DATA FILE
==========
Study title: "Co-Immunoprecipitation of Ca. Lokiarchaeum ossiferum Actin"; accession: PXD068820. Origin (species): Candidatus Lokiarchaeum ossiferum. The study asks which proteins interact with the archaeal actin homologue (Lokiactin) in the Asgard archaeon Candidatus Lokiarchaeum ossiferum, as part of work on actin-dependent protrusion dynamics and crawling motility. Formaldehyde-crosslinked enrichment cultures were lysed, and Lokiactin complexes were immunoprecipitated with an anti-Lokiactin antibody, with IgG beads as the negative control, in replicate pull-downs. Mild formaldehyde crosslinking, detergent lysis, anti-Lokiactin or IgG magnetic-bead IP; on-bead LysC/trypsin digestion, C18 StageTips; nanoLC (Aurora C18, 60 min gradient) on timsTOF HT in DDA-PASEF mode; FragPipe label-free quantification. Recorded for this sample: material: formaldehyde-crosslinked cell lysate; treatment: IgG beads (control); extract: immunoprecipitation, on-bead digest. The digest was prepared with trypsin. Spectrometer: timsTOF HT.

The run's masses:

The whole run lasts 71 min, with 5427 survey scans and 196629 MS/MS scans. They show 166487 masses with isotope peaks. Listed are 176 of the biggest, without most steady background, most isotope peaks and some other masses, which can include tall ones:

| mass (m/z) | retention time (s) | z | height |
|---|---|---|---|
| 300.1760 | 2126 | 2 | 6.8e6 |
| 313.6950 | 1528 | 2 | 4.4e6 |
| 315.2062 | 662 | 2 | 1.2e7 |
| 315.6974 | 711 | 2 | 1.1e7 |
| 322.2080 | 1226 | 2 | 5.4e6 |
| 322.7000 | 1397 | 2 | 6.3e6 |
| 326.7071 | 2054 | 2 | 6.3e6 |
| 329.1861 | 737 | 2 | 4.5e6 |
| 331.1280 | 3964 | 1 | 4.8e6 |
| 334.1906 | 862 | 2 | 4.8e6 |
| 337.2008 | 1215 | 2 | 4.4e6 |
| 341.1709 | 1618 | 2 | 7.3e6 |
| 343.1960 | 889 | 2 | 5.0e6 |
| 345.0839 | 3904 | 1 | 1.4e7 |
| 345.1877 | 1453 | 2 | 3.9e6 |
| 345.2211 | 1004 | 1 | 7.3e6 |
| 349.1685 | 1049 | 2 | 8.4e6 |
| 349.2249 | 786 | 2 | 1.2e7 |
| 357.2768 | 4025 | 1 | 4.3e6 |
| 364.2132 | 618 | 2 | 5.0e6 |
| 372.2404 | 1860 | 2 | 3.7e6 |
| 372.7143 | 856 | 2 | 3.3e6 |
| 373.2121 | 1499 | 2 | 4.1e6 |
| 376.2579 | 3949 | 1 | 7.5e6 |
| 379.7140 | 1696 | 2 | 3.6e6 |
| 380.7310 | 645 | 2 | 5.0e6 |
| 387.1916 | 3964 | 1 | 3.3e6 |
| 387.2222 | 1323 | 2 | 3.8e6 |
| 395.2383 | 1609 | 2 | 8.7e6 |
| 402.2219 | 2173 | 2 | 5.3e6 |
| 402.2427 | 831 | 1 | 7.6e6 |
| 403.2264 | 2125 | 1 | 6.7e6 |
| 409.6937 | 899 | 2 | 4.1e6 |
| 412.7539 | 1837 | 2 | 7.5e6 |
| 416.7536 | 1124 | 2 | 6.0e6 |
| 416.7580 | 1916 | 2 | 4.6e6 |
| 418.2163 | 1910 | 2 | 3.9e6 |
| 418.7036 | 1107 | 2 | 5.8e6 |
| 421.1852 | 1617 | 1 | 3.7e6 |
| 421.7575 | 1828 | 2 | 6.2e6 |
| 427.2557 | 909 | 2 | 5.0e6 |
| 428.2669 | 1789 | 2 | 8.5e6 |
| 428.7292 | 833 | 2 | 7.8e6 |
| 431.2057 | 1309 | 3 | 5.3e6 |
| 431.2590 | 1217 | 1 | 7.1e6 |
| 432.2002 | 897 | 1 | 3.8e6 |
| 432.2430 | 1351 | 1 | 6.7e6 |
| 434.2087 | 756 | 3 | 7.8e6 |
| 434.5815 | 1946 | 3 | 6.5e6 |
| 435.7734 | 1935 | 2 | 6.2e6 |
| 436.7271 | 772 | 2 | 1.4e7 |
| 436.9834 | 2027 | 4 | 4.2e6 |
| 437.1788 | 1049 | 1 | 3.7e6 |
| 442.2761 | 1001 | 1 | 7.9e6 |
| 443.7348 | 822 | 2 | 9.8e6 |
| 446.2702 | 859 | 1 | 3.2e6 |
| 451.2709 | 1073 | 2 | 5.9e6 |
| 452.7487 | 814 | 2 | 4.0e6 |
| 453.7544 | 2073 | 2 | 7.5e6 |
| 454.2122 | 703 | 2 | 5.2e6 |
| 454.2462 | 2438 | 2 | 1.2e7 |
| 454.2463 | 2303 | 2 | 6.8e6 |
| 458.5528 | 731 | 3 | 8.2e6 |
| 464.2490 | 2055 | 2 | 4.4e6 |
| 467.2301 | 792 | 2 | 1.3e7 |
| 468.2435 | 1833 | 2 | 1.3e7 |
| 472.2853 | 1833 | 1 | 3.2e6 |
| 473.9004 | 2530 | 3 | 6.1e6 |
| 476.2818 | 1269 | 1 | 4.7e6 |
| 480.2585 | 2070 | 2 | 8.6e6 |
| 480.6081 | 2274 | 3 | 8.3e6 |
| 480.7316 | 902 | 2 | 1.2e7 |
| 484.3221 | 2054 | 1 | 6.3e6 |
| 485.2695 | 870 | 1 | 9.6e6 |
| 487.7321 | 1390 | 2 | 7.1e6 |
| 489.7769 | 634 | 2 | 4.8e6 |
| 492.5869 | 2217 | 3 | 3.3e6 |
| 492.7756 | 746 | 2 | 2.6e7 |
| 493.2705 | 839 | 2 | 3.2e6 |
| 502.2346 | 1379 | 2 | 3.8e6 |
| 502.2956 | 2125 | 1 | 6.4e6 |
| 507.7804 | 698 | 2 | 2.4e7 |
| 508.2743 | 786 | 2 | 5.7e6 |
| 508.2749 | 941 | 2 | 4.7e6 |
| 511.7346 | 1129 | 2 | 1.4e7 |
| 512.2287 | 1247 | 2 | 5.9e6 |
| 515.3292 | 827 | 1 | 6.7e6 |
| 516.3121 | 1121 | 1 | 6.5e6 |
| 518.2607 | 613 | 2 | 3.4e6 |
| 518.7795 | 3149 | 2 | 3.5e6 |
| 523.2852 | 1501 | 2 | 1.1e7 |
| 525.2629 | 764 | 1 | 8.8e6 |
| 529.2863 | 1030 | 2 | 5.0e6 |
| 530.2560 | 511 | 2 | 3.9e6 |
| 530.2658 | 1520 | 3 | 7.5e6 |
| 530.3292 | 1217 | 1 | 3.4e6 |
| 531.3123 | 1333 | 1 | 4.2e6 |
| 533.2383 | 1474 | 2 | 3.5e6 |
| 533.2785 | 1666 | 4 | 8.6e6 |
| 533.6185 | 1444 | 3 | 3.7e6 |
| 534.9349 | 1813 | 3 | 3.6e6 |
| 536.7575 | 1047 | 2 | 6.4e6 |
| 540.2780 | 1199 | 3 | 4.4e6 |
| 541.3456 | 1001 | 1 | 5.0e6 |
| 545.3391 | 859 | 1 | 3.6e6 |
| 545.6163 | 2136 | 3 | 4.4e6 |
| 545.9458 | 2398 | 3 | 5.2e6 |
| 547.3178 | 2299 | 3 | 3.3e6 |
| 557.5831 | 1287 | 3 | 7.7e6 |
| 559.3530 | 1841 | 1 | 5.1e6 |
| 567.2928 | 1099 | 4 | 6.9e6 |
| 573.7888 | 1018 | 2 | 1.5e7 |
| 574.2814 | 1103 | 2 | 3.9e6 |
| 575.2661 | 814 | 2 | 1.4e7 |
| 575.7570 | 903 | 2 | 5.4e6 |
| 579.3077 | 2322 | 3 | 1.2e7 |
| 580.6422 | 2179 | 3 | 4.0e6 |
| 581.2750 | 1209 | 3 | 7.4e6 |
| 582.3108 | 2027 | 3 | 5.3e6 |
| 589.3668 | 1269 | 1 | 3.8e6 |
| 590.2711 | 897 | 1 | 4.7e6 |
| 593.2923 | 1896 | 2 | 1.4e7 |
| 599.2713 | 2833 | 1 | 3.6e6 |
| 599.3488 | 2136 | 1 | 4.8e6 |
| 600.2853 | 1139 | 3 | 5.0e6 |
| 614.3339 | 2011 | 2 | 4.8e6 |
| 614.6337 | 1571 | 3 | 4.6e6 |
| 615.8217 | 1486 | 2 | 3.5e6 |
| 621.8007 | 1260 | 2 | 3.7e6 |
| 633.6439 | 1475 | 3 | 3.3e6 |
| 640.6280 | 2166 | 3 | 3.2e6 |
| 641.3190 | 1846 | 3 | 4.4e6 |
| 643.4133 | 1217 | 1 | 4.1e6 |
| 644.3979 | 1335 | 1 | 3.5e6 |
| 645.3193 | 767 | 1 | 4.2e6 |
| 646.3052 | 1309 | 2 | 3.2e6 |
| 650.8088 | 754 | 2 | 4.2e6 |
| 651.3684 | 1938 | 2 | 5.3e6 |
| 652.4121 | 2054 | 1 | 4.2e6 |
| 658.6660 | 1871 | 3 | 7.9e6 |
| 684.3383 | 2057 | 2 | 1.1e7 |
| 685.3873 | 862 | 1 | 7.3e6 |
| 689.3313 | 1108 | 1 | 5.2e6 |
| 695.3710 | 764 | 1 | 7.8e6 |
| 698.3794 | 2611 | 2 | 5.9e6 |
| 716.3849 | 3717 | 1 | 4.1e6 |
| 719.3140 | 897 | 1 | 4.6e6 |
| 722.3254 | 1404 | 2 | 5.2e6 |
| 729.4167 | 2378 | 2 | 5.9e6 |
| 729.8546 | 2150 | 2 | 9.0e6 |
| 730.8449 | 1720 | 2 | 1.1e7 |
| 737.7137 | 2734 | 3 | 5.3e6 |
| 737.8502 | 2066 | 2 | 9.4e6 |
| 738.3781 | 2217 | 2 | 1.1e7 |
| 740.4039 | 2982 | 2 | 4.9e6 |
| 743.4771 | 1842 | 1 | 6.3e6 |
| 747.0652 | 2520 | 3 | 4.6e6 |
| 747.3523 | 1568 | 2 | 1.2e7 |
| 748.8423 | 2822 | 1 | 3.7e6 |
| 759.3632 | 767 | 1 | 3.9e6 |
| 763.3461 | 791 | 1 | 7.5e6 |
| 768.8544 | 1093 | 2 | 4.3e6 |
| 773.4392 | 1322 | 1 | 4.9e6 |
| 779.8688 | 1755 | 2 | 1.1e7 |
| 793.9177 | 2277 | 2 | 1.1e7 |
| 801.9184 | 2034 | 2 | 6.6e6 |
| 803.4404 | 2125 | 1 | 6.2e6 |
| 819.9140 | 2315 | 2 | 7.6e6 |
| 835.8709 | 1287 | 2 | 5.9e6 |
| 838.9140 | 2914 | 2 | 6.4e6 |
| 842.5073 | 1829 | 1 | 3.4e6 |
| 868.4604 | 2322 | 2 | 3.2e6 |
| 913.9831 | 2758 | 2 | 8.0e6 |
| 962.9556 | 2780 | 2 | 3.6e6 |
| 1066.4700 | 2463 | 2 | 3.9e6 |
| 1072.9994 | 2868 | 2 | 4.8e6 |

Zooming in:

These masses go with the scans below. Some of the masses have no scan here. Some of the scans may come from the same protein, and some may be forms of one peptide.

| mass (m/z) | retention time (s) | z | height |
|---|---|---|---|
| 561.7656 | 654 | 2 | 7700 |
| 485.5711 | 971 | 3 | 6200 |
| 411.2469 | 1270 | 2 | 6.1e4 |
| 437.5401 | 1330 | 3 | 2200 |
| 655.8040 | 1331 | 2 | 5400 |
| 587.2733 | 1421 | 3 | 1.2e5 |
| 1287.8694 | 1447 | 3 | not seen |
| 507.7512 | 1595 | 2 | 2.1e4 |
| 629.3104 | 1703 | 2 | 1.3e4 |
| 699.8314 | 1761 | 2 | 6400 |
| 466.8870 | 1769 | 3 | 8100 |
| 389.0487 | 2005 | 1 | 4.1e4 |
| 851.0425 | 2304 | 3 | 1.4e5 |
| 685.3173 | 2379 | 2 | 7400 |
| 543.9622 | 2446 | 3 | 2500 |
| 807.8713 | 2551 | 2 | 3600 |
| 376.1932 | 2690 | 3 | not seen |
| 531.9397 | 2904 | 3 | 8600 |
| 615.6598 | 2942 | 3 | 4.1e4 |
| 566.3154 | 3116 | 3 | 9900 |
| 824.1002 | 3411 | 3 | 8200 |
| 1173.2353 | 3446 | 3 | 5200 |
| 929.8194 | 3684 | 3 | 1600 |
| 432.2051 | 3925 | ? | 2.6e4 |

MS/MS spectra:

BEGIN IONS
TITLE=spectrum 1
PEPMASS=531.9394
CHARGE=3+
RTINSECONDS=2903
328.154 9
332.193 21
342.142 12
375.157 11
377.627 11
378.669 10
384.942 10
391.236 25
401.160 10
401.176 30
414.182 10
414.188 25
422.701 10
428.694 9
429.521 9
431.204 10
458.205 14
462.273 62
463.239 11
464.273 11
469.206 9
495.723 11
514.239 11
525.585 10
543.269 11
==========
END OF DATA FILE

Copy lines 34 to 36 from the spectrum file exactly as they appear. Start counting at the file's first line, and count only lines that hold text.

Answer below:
| 395.2383 | 1609 | 2 | 8.7e6 |
| 402.2219 | 2173 | 2 | 5.3e6 |
| 402.2427 | 831 | 1 | 7.6e6 |